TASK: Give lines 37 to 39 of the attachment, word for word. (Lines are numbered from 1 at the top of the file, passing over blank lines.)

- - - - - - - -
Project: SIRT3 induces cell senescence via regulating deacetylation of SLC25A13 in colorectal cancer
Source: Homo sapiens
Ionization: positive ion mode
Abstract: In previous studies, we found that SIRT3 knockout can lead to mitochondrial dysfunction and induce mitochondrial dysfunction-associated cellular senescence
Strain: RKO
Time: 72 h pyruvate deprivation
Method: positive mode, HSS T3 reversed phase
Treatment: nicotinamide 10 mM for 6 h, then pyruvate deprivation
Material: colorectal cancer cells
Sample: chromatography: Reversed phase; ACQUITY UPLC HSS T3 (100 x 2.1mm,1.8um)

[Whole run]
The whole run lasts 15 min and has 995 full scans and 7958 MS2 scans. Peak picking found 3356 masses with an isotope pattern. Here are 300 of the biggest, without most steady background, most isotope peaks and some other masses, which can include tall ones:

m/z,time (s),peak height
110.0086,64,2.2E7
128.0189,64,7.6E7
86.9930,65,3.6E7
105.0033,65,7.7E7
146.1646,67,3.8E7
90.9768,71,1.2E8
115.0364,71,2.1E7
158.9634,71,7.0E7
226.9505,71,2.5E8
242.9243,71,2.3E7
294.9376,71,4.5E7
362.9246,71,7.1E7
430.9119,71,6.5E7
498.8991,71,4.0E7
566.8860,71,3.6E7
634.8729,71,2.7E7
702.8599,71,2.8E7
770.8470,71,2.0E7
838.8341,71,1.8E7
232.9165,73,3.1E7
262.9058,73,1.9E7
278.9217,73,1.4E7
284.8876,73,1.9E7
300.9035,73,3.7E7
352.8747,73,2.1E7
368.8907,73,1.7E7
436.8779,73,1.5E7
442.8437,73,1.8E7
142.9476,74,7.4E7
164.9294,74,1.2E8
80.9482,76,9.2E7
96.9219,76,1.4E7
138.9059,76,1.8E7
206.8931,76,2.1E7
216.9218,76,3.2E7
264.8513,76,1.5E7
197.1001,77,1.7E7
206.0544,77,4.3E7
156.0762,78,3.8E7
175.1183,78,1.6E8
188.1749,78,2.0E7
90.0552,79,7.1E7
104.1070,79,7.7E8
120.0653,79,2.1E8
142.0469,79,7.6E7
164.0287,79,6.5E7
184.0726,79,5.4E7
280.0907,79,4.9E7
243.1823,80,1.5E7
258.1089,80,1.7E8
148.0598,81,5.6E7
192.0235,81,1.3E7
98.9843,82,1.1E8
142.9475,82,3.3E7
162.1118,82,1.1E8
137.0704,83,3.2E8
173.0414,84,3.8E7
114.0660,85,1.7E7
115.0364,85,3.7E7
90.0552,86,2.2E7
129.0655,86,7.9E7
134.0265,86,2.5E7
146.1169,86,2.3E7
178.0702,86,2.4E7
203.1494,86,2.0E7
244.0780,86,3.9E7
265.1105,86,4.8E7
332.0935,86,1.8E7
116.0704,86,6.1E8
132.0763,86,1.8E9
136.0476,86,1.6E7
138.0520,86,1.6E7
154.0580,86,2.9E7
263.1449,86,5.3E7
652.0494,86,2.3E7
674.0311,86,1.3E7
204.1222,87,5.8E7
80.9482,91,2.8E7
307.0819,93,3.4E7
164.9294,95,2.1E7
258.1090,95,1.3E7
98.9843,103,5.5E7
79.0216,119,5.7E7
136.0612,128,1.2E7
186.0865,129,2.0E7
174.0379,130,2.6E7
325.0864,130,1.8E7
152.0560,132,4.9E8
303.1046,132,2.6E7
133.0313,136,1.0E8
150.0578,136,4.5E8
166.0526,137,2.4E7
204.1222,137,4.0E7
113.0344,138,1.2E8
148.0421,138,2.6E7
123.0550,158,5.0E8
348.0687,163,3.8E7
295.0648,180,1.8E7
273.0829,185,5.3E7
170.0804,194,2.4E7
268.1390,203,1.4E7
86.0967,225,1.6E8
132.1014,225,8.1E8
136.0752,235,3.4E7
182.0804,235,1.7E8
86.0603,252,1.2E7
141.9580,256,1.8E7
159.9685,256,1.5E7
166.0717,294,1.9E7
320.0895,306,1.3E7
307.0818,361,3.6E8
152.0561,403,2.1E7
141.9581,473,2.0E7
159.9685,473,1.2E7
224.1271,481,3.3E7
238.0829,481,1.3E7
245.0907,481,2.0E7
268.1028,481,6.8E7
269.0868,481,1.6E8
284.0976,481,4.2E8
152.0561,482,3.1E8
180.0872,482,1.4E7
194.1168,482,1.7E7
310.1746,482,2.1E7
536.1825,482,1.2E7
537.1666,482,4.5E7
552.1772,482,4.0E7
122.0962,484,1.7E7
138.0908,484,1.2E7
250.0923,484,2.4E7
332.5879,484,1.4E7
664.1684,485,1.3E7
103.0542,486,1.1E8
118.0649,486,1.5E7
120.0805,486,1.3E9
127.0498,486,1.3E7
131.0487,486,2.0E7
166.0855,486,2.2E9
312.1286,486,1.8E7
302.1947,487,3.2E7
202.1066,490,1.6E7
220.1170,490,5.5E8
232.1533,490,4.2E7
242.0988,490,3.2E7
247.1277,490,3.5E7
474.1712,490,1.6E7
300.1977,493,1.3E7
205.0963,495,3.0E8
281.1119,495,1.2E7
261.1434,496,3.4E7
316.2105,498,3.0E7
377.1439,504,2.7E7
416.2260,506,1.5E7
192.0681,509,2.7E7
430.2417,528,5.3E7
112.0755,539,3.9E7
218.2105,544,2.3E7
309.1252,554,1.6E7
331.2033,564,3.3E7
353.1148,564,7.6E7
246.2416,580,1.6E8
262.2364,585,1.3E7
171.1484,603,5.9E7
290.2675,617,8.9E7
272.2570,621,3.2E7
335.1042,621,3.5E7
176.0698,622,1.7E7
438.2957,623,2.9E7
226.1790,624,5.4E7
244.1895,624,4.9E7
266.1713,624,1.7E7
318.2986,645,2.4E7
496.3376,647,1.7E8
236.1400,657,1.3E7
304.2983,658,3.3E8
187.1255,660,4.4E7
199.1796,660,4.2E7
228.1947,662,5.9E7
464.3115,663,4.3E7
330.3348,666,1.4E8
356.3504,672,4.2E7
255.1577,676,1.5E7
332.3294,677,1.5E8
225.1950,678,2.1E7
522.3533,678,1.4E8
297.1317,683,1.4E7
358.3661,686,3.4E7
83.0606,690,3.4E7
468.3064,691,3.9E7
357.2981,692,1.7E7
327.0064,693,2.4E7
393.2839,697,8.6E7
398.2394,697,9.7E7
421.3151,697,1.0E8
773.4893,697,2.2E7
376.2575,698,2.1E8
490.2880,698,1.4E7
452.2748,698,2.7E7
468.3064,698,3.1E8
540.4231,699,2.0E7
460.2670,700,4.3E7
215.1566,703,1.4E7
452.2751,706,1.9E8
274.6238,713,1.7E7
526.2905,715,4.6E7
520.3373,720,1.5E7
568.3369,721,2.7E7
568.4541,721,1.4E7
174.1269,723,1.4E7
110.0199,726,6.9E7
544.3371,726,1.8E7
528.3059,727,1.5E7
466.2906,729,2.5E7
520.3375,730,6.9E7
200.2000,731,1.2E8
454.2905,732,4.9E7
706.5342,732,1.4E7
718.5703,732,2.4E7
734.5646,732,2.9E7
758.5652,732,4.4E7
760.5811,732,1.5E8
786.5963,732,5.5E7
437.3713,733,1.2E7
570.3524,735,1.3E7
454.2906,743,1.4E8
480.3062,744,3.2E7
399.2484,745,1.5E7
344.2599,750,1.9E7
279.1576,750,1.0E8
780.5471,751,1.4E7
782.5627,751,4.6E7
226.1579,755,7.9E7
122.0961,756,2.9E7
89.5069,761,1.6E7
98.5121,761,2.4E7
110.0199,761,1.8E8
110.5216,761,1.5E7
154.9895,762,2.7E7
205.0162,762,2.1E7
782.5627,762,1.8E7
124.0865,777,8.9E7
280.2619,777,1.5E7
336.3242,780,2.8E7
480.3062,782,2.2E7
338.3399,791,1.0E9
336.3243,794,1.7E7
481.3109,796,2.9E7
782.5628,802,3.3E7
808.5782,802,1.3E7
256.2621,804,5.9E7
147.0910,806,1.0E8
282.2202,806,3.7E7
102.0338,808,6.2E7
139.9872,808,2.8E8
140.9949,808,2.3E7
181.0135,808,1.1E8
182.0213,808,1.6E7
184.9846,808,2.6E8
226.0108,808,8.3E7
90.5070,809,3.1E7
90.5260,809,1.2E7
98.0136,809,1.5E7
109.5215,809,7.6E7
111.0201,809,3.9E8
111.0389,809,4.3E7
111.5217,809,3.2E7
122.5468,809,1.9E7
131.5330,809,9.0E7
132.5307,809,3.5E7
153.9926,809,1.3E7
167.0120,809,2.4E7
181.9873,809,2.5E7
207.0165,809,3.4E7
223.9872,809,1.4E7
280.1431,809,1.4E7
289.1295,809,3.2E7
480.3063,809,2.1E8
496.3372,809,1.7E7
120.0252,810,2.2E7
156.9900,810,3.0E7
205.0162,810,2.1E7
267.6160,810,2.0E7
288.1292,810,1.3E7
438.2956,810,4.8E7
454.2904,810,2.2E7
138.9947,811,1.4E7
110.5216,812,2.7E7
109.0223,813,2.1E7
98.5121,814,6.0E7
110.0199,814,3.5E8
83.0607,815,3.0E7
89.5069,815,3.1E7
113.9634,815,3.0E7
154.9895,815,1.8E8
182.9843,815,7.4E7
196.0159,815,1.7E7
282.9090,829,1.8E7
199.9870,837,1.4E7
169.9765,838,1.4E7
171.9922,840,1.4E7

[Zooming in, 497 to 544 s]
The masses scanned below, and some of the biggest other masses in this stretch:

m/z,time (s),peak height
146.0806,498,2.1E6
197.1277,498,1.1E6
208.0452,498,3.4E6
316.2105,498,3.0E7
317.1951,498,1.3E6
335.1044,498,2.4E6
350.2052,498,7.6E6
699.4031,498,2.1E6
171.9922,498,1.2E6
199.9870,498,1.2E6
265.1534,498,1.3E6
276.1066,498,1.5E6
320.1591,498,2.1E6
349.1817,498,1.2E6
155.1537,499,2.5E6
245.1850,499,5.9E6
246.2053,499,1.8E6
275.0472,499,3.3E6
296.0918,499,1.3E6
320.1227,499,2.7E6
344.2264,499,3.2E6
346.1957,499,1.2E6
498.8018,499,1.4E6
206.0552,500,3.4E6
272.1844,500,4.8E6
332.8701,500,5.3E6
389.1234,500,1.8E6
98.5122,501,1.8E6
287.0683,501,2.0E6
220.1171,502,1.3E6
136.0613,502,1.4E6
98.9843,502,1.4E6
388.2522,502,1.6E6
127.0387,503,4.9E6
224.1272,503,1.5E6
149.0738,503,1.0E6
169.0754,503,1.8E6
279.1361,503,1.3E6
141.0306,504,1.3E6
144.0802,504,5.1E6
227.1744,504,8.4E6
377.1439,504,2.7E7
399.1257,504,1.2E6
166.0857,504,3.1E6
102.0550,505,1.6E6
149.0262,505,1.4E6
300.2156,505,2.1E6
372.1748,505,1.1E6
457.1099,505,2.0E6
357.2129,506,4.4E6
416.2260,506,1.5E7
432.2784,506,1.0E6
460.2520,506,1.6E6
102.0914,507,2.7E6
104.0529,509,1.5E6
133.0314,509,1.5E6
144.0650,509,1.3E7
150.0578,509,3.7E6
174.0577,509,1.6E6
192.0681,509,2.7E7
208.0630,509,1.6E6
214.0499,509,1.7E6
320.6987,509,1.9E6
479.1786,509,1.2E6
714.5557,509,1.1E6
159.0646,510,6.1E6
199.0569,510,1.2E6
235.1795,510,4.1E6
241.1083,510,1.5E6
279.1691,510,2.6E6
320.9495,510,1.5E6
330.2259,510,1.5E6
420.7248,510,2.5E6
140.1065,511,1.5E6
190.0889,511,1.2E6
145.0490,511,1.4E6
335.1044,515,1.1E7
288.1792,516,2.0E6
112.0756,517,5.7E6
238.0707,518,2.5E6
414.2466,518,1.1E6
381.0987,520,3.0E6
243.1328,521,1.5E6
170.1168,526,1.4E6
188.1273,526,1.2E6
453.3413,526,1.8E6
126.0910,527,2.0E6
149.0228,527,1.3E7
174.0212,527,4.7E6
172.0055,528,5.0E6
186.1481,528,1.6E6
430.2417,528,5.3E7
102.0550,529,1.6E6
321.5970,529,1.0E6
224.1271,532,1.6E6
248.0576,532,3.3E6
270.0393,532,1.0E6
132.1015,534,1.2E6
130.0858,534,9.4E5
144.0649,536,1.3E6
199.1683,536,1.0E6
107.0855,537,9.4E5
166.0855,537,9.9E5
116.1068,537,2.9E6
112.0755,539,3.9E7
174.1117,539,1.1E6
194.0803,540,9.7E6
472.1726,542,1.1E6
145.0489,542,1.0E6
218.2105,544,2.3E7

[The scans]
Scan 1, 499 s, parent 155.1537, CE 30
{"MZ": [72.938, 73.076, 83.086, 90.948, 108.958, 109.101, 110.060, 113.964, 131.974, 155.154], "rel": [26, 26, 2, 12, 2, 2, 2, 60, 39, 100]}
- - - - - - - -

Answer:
300.9035,73,3.7E7
352.8747,73,2.1E7
368.8907,73,1.7E7